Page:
Google Analytics Power Reporting For SEO And PPC

March 2, 2016


Your neighbor tells you he is thinking about buying an electric car. Avoiding fossil fuels is important to him, but he is getting older—his 80th birthday is next week—and his kids don’t want him riding a bicycle any longer. Forget Uber, he doesn’t have a mobile phone. Plus, his barber moved across town and he needs a monthly trim of the few remaining hairs on his head.

He returns the next day with a Tesla S, the zero-emission sports car that goes 0 to 60 (mph) in 2.8 seconds, faster than a Porsche 911 Turbo and nearly every other street-legal car on the planet. The old timer wanted an electric and his new Tesla S meets the criterion.

Enter Google Analytics.

At some point, we told coworkers that we wanted a web analytics tool and create a Google Analytics account because it did all of the things we needed. And for years we (figuratively) drove that bad-ass sports car to the barber at 22 mph. We are the old man!

Let me be clear, I am the old man, too. I have a turbo-grade tool in Google Analytics, but each year I do an industry scan for the perfect search marketing reporting provider. I compare features, sit through sales demos, subscribe to 30-day trials. As trials expire and shoulders shrug, I continue driving Google Analytics in first gear.

That stops this year.

Search marketers at LunaMetrics are using Google Analytics the way it’s designed to be used. Here are some of the ways that we are doing weekly monitoring and monthly reporting without totally overwhelming our people or our clients.

Daily Monitoring

Google, Adobe, Hubspot… most analytics providers have apps that allow digital marketers to monitor performance from anywhere: your bed, your birthday party, your wedding. That doesn’t necessarily mean that you should.

Goal: Reacting to an extreme shift in any search channel.

Challenge: Keeping a finger on the pulse while still having enough time to eat, sleep, and bathe.

Solution: Alerts in Google Analytics

Alerts act like push notifications. “Hey, healthy person enjoying their Sunday morning, your conversion rate tanked yesterday so you should probably finish your breakfast and check on it.”

Website alerts in Google Analytics

Keep in mind that these alerts are not always real time. They will not let you know the moment Kanye takes a selfie with your product and your server buckles under the weight, but you are more likely to know before Monday morning when your boss is waiting by your parking spot. Here are 55 Google Analytics alerts for your account.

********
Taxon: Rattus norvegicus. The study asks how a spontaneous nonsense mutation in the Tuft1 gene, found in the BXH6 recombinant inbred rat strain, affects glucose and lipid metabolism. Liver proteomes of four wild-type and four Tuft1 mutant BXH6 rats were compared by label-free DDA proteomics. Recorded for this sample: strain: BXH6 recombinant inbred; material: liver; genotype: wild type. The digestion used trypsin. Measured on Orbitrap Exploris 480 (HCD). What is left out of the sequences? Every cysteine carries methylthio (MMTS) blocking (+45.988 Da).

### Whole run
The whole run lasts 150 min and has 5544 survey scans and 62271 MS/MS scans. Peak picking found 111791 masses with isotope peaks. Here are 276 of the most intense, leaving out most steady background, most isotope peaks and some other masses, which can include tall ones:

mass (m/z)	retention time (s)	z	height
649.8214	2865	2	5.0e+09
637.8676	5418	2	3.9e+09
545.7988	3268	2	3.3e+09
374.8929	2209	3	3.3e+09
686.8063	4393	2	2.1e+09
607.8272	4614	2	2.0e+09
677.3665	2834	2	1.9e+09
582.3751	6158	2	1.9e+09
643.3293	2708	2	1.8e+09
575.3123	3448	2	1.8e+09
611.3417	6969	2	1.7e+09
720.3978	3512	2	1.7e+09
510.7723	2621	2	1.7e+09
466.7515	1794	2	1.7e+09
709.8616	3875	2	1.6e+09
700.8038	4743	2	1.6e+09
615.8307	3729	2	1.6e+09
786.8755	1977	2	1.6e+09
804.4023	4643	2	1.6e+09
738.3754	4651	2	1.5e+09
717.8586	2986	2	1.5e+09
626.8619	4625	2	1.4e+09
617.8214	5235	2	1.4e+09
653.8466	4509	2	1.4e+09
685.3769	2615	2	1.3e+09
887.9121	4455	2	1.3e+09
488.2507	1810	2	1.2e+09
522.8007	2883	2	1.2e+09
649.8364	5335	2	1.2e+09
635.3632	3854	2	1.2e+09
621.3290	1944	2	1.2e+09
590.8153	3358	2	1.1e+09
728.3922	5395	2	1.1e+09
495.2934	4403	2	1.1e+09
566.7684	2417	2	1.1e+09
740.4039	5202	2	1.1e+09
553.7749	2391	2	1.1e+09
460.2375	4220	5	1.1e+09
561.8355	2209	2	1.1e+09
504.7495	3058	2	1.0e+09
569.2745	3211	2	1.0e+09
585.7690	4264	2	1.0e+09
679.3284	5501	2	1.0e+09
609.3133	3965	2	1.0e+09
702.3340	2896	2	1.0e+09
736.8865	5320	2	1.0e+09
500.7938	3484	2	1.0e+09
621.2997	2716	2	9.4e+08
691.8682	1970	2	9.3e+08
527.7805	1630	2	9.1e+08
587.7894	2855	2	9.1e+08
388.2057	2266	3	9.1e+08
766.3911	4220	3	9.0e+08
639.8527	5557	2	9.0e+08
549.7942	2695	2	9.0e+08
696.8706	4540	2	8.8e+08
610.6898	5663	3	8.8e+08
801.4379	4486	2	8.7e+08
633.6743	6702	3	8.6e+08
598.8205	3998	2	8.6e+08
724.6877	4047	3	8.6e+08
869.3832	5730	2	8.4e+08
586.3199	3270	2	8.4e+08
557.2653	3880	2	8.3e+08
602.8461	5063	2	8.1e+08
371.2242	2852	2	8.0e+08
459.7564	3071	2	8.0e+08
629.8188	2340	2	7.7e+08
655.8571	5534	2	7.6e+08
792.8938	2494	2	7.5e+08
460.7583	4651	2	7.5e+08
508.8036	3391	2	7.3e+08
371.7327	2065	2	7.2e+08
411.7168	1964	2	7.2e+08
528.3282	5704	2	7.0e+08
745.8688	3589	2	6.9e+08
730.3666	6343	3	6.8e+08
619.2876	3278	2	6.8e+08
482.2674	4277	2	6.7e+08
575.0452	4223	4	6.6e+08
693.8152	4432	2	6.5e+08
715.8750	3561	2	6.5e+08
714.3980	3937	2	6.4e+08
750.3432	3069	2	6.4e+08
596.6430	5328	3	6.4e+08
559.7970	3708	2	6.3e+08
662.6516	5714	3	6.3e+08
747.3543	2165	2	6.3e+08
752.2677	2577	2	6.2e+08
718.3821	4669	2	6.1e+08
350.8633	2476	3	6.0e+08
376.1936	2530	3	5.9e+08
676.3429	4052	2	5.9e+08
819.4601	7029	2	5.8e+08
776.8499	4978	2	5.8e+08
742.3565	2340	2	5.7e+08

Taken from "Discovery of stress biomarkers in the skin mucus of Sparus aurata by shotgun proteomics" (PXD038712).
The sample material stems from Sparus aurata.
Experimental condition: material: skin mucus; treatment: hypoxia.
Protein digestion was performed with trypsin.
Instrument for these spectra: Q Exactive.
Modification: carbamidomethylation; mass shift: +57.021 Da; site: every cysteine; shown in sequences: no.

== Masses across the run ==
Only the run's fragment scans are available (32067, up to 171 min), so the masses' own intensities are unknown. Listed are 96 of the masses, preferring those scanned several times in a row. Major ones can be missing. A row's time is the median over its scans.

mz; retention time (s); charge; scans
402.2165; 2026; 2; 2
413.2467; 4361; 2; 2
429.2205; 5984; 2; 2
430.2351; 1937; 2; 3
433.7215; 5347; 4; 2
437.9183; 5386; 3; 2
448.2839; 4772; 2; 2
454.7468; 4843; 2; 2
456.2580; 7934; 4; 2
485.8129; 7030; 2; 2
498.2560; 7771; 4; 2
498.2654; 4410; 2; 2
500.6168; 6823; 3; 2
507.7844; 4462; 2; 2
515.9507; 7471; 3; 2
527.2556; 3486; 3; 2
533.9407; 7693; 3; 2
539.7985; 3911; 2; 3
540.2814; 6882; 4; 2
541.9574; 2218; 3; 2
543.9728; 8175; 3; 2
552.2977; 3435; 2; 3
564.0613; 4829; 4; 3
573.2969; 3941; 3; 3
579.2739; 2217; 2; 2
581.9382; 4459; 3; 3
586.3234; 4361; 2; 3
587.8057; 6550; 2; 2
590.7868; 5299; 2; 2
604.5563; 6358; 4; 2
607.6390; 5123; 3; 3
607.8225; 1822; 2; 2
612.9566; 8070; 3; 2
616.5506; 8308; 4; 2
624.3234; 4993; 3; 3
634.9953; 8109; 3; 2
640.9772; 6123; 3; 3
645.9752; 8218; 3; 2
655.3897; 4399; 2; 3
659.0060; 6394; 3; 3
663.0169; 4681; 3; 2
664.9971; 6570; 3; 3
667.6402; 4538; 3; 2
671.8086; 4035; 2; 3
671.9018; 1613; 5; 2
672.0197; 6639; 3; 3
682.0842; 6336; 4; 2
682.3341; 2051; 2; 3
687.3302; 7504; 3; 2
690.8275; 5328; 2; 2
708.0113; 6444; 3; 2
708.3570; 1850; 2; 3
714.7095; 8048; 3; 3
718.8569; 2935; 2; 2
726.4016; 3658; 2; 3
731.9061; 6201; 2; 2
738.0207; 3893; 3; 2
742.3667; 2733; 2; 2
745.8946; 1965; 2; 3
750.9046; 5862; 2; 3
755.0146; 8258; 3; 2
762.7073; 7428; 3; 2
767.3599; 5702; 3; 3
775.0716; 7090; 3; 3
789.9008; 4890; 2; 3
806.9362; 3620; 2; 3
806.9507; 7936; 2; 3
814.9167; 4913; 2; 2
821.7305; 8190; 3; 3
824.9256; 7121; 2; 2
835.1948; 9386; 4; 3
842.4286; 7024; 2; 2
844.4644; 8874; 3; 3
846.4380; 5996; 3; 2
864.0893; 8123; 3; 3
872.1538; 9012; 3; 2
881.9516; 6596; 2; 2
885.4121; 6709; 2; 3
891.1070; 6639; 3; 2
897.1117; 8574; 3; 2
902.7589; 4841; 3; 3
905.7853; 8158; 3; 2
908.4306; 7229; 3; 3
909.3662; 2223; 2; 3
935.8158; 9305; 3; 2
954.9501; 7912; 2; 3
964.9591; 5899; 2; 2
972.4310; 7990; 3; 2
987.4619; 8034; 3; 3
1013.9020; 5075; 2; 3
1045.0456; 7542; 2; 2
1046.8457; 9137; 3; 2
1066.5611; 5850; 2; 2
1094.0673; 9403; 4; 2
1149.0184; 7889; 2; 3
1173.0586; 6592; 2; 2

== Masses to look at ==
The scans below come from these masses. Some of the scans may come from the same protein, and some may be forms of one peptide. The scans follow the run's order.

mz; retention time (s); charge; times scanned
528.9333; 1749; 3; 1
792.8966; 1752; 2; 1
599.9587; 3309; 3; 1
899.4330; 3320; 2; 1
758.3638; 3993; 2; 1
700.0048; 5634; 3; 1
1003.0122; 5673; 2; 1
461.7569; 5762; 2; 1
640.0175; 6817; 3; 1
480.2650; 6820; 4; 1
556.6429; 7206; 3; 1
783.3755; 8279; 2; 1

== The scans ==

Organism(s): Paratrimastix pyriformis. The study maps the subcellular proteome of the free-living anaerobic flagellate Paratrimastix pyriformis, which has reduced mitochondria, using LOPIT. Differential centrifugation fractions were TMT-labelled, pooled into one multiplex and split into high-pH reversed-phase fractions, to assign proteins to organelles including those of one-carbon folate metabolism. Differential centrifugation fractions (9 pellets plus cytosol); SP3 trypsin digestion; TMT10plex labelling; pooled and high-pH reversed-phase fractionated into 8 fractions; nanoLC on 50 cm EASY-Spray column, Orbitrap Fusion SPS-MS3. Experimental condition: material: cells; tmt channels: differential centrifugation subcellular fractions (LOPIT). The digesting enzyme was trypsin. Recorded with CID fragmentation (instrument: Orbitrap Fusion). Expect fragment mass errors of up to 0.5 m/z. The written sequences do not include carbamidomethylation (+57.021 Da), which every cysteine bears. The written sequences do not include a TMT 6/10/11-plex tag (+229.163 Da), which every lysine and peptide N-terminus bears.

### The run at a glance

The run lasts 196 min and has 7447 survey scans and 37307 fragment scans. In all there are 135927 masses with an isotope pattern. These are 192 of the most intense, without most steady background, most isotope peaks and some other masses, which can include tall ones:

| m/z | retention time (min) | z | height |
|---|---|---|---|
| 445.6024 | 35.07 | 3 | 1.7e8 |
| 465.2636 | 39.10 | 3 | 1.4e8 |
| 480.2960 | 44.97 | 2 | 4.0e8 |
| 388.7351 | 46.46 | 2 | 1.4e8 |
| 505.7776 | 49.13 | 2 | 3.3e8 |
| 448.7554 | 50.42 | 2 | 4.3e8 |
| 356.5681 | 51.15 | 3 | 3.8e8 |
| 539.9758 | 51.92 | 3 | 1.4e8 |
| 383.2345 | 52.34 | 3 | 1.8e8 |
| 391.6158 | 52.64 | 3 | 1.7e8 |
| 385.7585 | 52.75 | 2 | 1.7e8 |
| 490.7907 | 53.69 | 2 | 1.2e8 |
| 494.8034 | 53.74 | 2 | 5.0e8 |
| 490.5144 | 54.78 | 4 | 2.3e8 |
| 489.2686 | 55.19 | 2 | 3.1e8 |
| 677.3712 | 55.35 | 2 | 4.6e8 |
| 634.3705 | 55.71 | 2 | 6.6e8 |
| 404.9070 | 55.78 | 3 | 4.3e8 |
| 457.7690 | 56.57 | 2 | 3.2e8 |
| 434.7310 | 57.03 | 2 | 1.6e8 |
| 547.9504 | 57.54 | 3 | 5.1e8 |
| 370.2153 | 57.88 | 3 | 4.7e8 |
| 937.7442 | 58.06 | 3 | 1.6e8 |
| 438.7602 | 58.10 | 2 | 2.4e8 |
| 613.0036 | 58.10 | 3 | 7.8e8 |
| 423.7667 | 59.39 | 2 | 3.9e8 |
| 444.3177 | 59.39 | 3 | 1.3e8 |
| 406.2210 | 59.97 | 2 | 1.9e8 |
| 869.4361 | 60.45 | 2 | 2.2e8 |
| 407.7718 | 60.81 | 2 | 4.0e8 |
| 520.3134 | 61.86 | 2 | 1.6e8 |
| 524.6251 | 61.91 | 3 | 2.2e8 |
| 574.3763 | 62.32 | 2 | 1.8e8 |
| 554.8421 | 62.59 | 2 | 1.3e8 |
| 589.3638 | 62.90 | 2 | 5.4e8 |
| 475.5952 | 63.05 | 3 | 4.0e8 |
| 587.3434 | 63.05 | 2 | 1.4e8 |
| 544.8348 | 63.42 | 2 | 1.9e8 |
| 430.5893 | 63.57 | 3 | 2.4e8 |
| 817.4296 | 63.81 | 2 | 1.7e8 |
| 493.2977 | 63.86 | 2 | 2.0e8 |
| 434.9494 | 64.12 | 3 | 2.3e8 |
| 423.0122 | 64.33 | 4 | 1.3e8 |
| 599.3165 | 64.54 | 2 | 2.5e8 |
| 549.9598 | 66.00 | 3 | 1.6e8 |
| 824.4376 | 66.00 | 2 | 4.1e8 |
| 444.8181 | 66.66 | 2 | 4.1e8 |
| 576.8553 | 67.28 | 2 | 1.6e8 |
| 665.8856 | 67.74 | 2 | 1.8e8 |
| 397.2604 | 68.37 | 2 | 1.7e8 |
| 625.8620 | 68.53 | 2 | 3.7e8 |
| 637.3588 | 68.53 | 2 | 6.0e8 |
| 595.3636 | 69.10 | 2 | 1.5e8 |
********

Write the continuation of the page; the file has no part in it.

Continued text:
Weekly Monitoring

Spotting trends save lives. Okay, that might be a touch extreme for your industry. Maybe spotting trends saves dollars and bonuses. Throwing yourself in front of something trending downward or maximizing the effects of something trending upward makes bosses and clients very happy.

Goal: Spotting trends in the act stage instead of the react stage.

Challenge: Knowing where to look and, well, remembering to look there.

Solution: Custom reports and dashboards in Google Analytics.

The guide to basic Google Analytics automation reviews dashboards with custom reports, which are wonderful ways to monitor performance without losing your life to it – see the Daily Monitoring section above.

SEM dashboard in Google Analytics

Google Analytics dashboards are perfect for 60-second reporting and analysis: a summary of search conversions, revenue, return on ad spend, etc.

Monthly Monitoring

This is the big one. We do the bulk of our reporting at the monthly level, and the demands are higher.

Goal: Finding a tool that is easy to access, affordable to use, and broader than several channels.

Challenge: Having all of it in one place.

Solution: Google Drive integrations with Google Analytics.

Google Drive reports are not the prettiest girl at the dance – other platforms have cleaner interfaces with interactive charts – but she is the best dancer, and isn’t that most important? Read-only logins for bosses/clients, automatic daily refreshes, and the opportunity to fetch data from AdWords, Bing Ads, Search Console, social advertising, and more. You can even create handy tools like ad budget trackers to maintain monthly pacing. Looks like I need to apply the brakes!

PPC budget pacing in Google Drive

SEM reporting in Google Sheets

A coworker tackled the how-to side of this topic far better than I can. Check out Sam’s post on connecting Google Analytics to Drive and supercharging reports with filters and segments.

Taking a Test Drive

Google Analytics can be your Tesla. Or your (more modest) Nissan. It has all of the things you need and many of the things you want. The SEM power reporting muscle is there; you just need to know how to unleash it.